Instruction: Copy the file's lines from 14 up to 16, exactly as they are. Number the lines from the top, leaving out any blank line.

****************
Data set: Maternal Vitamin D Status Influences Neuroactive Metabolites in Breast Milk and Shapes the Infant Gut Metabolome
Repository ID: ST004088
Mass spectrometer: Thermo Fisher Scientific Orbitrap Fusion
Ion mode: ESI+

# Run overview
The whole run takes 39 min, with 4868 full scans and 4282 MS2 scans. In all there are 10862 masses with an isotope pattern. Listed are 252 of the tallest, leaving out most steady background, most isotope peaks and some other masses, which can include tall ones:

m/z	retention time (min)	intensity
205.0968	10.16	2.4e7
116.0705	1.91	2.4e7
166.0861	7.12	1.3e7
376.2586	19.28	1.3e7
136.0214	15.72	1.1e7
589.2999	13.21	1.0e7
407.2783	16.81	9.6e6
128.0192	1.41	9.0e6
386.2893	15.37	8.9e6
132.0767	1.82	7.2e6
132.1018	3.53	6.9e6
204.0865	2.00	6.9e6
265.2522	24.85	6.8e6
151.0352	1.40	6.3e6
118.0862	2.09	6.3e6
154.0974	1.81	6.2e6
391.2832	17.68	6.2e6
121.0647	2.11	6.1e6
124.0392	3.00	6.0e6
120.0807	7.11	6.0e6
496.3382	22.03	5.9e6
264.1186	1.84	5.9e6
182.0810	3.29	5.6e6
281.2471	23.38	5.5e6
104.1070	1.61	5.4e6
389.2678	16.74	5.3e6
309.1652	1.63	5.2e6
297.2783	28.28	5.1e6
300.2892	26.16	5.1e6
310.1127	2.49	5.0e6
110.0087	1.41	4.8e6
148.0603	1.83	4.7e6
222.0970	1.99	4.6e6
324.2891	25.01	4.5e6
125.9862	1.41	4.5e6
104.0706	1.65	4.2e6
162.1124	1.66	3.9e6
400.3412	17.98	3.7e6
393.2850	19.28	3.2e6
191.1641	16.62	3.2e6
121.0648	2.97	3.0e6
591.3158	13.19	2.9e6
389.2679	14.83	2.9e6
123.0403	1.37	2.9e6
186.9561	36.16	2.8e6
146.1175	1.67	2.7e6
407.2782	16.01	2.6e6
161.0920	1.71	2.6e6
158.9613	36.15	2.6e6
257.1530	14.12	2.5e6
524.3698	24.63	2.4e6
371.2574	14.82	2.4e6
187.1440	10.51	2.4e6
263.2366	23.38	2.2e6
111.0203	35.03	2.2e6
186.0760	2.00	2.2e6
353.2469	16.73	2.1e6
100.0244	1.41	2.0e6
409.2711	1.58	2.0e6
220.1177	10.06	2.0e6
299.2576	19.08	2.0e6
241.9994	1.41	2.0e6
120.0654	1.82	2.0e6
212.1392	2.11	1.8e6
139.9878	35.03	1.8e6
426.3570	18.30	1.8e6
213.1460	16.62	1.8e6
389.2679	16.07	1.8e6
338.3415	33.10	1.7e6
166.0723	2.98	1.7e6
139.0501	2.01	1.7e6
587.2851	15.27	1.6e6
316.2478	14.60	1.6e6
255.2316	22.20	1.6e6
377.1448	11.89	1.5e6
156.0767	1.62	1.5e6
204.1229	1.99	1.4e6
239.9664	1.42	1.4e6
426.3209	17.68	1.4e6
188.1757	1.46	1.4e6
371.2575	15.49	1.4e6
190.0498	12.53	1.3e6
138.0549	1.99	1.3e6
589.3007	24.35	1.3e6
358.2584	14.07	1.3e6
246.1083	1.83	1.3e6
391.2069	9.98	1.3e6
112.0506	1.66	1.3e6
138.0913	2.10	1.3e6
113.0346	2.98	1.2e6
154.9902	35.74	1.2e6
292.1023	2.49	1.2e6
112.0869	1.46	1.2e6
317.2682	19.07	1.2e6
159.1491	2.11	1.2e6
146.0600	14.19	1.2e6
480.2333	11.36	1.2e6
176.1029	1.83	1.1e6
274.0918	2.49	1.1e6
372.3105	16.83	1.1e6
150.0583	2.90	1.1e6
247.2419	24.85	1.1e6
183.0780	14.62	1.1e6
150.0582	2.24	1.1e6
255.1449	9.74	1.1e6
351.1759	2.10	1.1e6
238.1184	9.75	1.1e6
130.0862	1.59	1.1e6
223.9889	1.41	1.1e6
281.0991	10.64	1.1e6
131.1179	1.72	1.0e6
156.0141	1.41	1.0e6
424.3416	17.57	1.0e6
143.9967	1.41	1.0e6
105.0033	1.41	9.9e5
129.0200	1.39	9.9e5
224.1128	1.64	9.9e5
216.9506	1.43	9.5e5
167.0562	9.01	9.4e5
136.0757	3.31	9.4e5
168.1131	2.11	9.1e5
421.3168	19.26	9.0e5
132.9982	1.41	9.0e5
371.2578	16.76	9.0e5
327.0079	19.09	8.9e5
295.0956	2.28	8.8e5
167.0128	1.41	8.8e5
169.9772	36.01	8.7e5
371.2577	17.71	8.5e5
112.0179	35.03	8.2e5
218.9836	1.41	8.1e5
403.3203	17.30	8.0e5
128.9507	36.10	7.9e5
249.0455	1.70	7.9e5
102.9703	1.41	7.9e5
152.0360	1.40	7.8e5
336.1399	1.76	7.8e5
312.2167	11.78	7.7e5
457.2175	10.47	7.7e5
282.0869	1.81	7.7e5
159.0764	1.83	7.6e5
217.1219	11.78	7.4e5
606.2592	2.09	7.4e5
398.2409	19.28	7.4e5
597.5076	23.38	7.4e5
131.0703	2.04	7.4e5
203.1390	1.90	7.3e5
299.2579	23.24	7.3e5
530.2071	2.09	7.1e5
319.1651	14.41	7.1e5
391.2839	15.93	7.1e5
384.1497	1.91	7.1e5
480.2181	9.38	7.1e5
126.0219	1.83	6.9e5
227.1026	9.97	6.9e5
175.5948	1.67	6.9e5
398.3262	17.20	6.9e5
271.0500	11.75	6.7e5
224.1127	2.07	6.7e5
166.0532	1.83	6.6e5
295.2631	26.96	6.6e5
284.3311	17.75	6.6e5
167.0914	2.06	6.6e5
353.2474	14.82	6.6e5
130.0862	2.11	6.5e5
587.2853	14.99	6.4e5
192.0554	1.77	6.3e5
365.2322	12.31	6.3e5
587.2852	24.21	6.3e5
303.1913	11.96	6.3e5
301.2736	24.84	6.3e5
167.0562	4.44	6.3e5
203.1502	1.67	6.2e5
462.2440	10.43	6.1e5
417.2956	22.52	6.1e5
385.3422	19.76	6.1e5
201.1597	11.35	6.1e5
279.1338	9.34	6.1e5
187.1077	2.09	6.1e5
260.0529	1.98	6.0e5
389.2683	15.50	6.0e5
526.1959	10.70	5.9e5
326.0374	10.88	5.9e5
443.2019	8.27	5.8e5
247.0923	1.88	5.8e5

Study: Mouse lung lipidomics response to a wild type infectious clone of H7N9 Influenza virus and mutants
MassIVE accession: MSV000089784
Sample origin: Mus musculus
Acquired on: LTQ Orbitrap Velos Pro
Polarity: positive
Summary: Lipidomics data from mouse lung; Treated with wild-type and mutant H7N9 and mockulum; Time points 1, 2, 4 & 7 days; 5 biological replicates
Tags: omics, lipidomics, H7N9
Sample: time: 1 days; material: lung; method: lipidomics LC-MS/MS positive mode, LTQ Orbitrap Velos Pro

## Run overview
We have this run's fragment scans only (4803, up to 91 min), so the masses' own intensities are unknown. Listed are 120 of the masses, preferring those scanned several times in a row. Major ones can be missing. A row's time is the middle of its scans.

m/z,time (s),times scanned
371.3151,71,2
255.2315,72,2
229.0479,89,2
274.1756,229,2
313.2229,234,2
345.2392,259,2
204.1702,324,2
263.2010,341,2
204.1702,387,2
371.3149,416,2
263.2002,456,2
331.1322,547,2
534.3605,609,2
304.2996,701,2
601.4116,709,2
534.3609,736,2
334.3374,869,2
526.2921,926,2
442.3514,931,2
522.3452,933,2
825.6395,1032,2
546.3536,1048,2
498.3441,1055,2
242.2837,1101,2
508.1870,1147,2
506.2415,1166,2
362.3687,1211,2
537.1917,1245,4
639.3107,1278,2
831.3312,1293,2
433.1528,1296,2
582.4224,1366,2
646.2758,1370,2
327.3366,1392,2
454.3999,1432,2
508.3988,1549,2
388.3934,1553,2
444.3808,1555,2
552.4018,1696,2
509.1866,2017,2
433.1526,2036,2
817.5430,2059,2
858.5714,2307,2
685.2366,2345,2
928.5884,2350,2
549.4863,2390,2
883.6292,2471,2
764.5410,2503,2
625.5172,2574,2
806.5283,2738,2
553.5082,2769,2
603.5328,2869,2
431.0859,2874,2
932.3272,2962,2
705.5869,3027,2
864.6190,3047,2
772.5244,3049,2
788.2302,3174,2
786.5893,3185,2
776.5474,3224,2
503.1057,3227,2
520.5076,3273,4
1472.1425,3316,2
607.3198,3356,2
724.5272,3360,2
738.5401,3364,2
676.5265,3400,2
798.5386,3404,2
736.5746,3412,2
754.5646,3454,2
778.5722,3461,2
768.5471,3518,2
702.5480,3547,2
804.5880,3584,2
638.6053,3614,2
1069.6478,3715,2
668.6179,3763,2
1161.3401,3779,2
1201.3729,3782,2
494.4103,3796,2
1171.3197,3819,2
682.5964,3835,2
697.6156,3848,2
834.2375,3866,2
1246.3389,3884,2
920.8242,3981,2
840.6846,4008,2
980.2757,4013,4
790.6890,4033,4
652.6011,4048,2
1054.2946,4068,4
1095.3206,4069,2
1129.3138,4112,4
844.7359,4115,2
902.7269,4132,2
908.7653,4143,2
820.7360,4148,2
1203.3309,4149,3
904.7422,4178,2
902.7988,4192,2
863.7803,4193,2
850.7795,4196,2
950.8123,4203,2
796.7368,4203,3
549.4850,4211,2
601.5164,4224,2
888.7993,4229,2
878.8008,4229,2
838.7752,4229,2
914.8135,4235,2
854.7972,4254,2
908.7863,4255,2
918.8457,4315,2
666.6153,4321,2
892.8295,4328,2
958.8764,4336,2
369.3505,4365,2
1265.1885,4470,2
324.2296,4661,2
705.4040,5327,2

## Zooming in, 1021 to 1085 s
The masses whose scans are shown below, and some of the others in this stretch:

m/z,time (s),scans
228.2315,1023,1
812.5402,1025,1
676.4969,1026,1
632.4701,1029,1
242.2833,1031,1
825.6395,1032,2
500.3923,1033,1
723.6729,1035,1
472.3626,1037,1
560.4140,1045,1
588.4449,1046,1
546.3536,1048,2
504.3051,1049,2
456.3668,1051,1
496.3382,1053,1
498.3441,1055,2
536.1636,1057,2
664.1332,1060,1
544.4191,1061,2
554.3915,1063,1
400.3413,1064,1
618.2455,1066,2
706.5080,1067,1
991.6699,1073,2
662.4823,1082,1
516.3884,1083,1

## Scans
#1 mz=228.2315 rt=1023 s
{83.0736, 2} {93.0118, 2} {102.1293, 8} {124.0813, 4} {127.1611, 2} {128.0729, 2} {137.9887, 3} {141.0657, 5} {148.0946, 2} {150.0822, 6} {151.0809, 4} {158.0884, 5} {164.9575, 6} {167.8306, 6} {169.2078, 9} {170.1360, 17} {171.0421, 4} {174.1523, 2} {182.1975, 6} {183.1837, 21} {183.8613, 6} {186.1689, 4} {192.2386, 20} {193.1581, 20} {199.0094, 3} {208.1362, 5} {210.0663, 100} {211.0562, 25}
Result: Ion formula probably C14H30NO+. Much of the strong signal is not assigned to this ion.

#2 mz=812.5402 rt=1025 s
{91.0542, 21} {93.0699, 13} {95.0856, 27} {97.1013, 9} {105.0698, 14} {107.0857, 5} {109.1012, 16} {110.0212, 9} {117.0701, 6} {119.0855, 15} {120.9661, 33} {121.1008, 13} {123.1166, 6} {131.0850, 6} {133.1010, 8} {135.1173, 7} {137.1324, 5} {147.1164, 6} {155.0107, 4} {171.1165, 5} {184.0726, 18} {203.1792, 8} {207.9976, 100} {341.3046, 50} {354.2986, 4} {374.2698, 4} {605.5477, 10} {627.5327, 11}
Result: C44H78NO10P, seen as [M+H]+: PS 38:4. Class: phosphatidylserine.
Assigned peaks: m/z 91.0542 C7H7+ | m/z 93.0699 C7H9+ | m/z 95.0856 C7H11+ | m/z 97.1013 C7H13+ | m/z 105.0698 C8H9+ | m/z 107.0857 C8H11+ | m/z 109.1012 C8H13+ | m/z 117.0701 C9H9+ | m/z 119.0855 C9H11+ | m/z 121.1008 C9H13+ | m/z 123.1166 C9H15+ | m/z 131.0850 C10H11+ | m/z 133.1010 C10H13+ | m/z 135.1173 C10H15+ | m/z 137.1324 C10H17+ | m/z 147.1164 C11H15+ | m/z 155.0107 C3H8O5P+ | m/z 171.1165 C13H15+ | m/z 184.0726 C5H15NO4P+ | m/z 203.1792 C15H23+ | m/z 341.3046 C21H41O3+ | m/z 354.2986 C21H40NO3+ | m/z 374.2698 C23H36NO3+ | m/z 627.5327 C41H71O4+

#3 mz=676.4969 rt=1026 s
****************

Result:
407.2783	16.81	9.6e6
128.0192	1.41	9.0e6
386.2893	15.37	8.9e6